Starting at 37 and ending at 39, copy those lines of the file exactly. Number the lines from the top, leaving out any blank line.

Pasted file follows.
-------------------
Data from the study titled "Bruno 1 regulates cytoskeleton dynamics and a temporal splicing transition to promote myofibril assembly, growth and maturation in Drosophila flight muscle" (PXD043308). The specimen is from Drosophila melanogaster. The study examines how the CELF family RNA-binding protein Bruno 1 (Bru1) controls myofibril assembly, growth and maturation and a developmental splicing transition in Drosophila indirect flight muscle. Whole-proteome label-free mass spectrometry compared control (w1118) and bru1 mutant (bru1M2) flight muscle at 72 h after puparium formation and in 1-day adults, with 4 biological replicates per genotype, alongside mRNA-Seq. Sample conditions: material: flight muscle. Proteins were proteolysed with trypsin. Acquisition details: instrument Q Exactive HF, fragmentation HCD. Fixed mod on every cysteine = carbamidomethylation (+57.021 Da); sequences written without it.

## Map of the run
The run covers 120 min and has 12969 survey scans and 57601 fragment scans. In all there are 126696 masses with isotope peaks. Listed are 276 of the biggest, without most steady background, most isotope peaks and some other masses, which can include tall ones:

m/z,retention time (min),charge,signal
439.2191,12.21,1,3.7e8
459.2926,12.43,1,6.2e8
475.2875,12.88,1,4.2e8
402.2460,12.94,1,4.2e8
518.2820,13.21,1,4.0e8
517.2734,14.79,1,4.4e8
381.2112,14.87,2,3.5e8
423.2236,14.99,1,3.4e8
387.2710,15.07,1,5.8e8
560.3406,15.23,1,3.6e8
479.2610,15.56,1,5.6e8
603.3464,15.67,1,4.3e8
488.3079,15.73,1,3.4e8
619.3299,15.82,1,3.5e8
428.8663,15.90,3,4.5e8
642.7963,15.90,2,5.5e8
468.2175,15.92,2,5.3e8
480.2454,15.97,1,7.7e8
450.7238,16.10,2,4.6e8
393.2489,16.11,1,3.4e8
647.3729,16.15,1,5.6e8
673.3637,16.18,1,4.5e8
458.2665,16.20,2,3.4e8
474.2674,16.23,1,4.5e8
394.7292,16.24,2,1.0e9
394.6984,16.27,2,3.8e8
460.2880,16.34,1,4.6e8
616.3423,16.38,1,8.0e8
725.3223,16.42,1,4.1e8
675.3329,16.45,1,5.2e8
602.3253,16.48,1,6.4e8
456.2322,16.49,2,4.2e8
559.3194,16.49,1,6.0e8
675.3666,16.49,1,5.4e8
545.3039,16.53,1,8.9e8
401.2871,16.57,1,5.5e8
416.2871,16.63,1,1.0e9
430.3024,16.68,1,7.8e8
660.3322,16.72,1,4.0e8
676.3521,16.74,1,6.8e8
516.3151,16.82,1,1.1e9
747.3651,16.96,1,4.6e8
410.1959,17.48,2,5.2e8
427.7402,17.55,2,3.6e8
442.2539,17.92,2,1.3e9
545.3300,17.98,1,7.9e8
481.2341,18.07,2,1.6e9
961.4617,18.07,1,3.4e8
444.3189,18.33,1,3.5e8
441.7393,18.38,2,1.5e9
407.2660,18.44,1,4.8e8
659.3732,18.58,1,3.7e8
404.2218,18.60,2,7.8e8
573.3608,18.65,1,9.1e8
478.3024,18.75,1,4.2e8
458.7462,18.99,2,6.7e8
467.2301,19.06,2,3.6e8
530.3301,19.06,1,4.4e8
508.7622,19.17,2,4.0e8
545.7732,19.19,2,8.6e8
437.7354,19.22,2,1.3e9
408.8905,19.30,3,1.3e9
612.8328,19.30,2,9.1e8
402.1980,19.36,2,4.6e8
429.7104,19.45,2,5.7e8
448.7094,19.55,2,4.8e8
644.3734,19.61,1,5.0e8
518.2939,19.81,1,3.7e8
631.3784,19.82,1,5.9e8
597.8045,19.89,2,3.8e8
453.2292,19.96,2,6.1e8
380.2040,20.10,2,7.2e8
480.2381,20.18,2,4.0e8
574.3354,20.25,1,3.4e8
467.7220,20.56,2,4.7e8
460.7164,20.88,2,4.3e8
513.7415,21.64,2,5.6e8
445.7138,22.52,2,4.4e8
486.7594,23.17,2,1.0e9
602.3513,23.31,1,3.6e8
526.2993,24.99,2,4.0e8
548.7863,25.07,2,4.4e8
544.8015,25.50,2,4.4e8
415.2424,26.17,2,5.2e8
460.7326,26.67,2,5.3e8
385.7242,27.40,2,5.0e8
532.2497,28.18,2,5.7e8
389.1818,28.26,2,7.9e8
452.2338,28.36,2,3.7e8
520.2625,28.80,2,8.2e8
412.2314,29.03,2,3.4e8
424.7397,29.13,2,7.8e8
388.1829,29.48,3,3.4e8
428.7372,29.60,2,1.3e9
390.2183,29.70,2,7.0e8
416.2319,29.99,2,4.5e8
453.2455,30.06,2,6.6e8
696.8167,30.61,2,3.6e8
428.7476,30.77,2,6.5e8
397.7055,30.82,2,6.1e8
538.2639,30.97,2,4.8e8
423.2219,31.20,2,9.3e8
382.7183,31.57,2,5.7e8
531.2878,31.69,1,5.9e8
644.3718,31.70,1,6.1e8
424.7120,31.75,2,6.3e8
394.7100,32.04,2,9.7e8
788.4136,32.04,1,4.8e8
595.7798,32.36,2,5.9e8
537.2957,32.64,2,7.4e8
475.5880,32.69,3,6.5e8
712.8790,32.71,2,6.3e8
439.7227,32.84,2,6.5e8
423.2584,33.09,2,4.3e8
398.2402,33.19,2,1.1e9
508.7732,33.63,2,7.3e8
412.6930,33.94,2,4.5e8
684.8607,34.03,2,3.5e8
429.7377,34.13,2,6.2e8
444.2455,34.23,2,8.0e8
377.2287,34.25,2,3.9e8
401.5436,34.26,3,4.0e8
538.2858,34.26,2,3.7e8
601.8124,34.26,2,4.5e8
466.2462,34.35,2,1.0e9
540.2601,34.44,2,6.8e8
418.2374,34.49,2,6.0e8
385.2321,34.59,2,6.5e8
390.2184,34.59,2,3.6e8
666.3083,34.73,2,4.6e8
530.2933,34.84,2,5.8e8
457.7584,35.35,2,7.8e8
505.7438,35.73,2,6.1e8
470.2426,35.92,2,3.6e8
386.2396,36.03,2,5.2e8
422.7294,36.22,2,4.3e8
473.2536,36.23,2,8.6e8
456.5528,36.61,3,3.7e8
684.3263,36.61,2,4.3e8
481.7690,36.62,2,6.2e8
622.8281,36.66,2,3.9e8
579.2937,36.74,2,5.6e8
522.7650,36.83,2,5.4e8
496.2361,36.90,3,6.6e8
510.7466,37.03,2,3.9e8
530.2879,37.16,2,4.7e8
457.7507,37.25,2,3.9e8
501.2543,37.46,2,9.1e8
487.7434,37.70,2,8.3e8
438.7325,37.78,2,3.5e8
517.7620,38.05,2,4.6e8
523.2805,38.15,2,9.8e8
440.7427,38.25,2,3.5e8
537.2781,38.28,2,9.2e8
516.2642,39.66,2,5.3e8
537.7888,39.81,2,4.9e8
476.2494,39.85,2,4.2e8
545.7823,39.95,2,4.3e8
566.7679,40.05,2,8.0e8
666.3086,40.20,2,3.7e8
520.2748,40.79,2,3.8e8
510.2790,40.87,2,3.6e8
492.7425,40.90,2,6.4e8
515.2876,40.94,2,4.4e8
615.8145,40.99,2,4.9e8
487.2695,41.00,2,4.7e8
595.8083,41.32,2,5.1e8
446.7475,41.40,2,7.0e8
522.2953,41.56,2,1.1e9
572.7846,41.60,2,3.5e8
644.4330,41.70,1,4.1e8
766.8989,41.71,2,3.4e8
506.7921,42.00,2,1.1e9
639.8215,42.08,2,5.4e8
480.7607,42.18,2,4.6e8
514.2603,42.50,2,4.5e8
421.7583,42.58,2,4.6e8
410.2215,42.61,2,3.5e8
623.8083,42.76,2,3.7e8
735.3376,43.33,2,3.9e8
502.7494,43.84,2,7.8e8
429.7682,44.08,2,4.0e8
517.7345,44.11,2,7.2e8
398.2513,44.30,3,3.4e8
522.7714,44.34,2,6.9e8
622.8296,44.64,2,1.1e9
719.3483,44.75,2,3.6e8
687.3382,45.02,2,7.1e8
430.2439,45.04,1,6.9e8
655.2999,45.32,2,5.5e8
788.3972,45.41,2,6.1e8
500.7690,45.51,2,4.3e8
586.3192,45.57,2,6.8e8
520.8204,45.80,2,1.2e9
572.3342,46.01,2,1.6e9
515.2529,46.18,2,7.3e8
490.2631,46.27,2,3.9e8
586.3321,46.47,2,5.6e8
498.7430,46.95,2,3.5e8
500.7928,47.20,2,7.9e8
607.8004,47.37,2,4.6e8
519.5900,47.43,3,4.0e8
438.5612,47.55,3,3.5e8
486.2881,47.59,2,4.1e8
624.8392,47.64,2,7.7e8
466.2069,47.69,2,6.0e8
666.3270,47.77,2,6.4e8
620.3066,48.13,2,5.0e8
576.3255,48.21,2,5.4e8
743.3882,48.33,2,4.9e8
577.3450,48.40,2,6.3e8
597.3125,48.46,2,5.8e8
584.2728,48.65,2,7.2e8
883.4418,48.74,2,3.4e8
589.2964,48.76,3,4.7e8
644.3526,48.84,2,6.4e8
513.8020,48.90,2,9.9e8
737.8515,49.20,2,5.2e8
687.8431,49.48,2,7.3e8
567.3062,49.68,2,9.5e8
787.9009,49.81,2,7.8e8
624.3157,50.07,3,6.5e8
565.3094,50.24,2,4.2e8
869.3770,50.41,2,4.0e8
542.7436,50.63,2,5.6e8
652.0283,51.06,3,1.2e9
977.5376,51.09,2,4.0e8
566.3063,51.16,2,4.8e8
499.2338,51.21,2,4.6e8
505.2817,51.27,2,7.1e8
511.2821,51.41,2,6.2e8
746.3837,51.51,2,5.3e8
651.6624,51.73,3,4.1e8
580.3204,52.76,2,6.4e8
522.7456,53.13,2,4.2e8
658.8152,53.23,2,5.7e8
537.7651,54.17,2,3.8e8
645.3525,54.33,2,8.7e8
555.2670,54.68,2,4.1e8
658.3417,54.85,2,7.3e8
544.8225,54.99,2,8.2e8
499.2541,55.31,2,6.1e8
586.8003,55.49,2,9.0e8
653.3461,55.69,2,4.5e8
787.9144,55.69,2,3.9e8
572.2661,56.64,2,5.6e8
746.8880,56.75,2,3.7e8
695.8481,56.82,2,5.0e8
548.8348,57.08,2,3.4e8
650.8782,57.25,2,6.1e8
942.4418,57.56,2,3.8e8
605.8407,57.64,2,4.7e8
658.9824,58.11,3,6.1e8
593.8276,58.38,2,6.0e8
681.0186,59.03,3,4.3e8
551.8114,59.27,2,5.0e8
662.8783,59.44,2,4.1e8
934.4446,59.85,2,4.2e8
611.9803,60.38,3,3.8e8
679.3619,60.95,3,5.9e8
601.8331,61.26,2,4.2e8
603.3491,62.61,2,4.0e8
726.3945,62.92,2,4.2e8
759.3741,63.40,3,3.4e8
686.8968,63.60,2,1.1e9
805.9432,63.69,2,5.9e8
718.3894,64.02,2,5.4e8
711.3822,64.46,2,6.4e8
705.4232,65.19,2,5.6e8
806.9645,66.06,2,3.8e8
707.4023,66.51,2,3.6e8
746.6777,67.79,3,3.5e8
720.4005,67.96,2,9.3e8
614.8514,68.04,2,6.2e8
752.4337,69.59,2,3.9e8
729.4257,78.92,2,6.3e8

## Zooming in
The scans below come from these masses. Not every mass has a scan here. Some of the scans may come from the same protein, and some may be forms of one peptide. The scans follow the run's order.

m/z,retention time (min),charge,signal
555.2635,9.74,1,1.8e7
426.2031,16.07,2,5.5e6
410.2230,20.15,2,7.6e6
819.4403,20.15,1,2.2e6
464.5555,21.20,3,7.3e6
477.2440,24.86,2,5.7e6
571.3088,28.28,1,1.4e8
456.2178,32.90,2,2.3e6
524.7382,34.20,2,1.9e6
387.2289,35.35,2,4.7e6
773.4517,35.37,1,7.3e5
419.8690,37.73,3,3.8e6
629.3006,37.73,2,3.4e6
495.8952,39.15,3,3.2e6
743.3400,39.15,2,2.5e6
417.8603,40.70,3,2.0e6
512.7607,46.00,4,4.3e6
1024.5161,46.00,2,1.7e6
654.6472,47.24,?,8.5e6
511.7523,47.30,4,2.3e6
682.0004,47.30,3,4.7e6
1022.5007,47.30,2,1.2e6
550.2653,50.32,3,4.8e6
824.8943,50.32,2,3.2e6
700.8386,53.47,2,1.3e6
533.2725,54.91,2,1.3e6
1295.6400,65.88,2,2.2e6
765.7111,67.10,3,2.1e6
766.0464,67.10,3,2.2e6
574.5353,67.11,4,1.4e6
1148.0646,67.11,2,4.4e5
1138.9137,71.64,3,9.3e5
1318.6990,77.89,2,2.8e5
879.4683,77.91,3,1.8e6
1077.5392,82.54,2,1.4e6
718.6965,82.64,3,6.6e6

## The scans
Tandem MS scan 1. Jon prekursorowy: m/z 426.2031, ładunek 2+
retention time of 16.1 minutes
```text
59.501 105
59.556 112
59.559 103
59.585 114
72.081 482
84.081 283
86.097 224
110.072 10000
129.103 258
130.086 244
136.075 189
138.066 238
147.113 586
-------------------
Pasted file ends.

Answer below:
559.3194,16.49,1,6.0e8
675.3666,16.49,1,5.4e8
545.3039,16.53,1,8.9e8